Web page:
The announcements came after a video summit between the leaders of the three countries on Friday. They agreed to form a committee of legal and technical experts to draft the deal. Cyril Ramaphosa, South African president and current chairman of the AU, headed the meeting.
A day after the summit Ethiopia issued a statement that differed from those issued by Egypt and Sudan.
“Ethiopia is scheduled to begin filling the GERD within the next two weeks, during which time construction work will continue. It is in this period that the three countries have agreed to reach a final agreement on a few pending matters,” a press release by the Ethiopian prime minister’s office said.
Davison noted that Ethiopia’s stand with regards the filling remains firm. “Despite the confusion, Ethiopia seems to be sticking to its plan to start filling in the middle of July regardless of whether there is a deal or not,” he said.
Fahmi argues that Ethiopia is in effect treading water, and “if the committee fails to reach an agreement it will take a unilateral decision to fill the dam.”
Although Monday’s UNSC session is in essence procedural, Fahmi believes it is a clear sign “the dam issue has become an international one rather than the concern of the three countries directly involved.”
Hegazi says Monday’s session offered an opportunity to correct falsehoods that Ethiopia is trying to spread by claiming that all the previous agreements on the dam date from the colonial era.
Shoukri told the UNSC session that “every treaty relating to the Nile that was concluded by Ethiopia was signed by its government, free of any compulsion or coercion, and as an independent and sovereign state.
“These include a treaty freely signed by the emperor of Abyssinia in 1902 prohibiting the construction of any works across the Blue Nile that affect the natural flow of the river, and a General Framework for Cooperation, freely signed by Ethiopia’s late prime minister Meles Zenawi and Egypt’s president in 1993, in addition to the 2015 Agreement on Declaration of Principles. Needless to say, all of these treaties remain binding and in force.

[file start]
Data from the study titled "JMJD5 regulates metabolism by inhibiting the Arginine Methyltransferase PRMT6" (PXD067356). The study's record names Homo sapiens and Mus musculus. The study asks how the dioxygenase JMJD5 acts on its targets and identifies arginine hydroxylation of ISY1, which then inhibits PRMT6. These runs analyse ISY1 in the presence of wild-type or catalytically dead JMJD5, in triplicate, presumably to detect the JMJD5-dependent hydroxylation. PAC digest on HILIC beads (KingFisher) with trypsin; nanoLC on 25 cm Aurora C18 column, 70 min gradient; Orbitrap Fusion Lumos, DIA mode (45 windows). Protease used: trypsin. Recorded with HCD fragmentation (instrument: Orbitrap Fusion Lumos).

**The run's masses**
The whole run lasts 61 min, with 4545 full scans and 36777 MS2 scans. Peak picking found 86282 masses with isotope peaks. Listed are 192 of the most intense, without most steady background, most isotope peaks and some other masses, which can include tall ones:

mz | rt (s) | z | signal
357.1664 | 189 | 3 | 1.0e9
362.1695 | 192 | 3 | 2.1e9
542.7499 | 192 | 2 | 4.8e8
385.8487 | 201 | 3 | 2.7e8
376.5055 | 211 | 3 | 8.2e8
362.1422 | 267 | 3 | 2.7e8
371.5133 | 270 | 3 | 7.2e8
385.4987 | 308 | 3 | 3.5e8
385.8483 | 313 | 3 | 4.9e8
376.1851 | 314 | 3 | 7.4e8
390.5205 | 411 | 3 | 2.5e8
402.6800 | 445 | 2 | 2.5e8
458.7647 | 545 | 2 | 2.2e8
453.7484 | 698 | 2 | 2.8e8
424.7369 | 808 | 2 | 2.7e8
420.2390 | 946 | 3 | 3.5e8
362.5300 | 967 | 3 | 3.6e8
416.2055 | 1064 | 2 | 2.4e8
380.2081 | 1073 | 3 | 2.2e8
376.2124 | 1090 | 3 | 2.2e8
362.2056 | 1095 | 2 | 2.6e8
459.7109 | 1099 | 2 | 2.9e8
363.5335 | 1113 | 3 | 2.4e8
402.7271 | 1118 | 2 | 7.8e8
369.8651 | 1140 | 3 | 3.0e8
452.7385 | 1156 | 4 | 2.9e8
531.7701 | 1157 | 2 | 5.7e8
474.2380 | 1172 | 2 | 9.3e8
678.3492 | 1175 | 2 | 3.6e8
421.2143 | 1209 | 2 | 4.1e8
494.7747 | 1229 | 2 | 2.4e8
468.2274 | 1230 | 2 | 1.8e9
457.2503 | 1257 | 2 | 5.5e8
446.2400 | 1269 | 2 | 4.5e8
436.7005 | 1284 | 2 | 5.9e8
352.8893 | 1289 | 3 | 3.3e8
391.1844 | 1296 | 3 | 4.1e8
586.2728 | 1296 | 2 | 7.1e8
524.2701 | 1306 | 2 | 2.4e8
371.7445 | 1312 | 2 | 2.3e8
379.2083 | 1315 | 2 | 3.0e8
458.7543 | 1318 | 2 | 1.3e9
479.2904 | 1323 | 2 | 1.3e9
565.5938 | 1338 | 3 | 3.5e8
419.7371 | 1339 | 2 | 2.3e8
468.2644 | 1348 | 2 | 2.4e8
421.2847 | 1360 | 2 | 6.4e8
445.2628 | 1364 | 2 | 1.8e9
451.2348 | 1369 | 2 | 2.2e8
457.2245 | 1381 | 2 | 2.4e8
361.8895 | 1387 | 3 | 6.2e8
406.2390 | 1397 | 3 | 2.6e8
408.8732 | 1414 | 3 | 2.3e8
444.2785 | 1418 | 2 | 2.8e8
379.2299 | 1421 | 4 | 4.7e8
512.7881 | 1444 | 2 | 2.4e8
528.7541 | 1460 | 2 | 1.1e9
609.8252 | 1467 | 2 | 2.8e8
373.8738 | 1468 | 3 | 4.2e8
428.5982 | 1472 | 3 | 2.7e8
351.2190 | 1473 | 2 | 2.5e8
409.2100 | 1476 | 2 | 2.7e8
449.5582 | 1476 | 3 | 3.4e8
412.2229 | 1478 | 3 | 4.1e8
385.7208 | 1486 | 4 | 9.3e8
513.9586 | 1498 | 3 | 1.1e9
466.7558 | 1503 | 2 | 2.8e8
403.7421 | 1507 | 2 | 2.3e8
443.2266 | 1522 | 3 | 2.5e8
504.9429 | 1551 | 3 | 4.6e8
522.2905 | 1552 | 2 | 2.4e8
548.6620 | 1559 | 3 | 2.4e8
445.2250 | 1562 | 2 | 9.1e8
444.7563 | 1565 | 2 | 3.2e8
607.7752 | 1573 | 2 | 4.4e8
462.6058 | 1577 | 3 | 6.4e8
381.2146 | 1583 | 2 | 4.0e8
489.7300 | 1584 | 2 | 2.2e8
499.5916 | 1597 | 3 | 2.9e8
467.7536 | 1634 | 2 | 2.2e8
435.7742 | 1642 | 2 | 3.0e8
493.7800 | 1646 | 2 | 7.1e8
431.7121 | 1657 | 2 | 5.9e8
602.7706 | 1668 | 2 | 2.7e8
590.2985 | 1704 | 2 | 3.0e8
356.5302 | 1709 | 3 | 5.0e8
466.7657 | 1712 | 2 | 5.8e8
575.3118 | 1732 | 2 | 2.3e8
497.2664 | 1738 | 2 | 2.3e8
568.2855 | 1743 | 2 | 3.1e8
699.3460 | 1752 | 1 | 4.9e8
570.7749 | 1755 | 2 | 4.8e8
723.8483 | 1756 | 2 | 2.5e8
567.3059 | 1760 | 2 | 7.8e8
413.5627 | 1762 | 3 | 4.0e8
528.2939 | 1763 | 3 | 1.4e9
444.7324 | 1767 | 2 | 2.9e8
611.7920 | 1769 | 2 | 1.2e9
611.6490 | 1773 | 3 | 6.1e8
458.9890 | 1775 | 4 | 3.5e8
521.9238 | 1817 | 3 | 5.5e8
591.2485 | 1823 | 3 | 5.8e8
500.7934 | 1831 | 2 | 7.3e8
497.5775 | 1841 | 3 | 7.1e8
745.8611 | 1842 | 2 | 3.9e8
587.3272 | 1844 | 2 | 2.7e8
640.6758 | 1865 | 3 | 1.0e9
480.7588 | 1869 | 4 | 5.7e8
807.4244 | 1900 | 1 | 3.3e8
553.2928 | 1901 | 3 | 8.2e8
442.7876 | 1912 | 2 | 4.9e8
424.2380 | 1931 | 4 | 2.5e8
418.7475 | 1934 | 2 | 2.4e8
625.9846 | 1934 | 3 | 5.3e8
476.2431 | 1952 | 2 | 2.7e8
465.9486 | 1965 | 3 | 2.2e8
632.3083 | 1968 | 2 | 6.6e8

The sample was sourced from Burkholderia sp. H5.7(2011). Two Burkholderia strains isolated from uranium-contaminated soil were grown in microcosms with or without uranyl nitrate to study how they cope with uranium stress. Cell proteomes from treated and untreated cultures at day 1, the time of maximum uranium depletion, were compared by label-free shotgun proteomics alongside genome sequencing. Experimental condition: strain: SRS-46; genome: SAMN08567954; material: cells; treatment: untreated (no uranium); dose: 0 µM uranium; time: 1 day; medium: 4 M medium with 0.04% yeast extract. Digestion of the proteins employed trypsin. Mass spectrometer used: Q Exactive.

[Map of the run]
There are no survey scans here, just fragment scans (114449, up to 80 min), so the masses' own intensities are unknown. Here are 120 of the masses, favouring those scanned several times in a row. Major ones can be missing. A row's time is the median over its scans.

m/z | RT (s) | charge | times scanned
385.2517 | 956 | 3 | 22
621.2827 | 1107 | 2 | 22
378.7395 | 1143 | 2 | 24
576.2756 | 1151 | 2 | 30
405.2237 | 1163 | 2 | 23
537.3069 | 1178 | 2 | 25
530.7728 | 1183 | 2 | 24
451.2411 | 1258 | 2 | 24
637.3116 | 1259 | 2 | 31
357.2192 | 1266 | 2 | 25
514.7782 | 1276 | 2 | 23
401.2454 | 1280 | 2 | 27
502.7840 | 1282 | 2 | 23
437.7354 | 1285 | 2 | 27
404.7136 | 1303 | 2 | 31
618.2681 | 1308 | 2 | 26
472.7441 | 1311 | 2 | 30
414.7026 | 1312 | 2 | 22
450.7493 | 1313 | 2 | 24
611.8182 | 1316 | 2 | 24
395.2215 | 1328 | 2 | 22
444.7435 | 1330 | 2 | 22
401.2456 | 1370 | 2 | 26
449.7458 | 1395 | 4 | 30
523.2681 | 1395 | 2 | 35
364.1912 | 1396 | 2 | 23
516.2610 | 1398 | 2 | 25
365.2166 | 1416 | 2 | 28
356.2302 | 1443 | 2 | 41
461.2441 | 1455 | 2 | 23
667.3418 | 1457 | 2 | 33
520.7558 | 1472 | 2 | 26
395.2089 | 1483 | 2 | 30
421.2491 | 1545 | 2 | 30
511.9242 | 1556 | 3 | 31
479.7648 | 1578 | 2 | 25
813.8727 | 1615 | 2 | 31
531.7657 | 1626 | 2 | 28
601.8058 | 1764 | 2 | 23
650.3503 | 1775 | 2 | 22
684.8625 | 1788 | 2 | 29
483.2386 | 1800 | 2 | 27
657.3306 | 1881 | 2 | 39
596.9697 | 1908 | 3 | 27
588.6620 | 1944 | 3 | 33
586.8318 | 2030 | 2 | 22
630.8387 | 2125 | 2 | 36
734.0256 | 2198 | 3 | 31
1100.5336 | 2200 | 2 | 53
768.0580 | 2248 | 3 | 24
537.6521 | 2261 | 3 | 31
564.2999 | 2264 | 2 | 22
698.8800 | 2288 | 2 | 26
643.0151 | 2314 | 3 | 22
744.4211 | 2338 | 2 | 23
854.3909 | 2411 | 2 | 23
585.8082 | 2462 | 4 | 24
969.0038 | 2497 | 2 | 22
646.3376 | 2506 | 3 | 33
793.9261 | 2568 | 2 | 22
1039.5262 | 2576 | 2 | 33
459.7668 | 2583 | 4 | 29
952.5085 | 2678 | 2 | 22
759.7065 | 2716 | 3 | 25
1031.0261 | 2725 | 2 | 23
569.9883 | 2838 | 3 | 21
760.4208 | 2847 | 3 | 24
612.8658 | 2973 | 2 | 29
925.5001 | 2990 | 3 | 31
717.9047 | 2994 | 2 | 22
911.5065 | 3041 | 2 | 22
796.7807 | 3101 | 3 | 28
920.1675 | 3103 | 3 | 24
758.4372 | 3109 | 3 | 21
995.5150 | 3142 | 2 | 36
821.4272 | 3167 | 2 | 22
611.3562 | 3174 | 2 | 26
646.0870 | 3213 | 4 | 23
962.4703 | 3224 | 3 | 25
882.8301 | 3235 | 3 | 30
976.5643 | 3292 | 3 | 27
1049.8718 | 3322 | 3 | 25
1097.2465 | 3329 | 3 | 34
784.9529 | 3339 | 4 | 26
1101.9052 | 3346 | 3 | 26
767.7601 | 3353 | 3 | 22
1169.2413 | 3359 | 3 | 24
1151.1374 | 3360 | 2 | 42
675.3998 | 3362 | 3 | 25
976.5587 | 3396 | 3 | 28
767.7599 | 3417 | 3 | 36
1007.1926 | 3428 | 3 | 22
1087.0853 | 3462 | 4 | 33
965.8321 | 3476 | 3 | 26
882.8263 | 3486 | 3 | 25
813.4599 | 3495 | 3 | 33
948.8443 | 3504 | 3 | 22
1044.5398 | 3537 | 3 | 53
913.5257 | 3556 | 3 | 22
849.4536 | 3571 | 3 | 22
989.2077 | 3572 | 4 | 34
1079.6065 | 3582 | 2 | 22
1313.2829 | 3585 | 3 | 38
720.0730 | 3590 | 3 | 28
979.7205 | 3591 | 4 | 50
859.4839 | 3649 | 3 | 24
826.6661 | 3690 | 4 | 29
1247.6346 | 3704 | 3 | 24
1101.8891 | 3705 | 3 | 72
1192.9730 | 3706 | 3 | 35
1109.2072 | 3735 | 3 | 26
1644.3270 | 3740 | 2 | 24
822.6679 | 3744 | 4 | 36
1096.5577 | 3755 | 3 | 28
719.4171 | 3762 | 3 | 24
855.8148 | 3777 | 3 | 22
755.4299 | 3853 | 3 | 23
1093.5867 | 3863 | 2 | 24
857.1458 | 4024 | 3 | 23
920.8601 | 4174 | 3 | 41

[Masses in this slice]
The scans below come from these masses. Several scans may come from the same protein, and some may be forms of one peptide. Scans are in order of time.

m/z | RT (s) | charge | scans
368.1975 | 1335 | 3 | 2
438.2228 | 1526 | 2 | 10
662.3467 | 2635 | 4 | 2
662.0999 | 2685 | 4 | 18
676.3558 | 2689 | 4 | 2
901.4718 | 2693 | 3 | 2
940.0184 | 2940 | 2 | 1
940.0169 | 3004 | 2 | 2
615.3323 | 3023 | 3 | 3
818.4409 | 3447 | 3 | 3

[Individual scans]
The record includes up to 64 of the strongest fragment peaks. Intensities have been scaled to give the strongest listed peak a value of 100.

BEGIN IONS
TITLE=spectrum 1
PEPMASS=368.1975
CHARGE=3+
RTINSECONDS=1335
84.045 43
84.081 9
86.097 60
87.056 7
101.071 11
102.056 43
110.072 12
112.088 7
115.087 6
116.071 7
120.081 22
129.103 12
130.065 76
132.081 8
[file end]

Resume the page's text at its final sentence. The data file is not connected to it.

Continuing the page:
“Besides,” notes Hegazi, “Ethiopia referred to colonial agreements in demarcating its border with Eritrea. Colonial treaties (1900, 1902 and 1908) were the basis for the Algiers agreement signed in Algeria in 2000 between Ethiopia and Eritrea. That was the agreement that put an end to the border war between the two countries.”
Last month, Egypt sent a memo to the UNSC asking it to intervene to restart talks on the dam and warned that filling the dam without a deal threatened international peace and security.
Sudan sent its own letter to the international body last week stating that the dam could “cause substantial risks” to Khartoum and endanger the lives of millions of people living downstream. The letter also warned that filling the dam without reaching a tripartite agreement would compromise the safety of the Sudanese Roseires Dam.
In November last year, the US and the World Bank joined forces in an attempt to broker a deal. After four months of talks the three countries reached an agreement, but Ethiopia failed to turn up to the signing ceremony in February.
Egypt, which relies on the Nile for more than 90 per cent of its water supplies, fears the impact of the dam if the filling starts without an agreement guaranteeing a minimum annual flow of water. Sudan also opposes initial filling without an agreement.
The sticking points in the talks include finding a legally-binding mechanism for conflict resolution, provisions that reflect the legally binding nature of the agreement, technical issues related to mitigation measures during periods of drought and prolonged drought, the long-term operating process and details of the technical committee that will run the dam.
*A version of this article appears in print in the 2 July, 2020 edition of Al-Ahram Weekly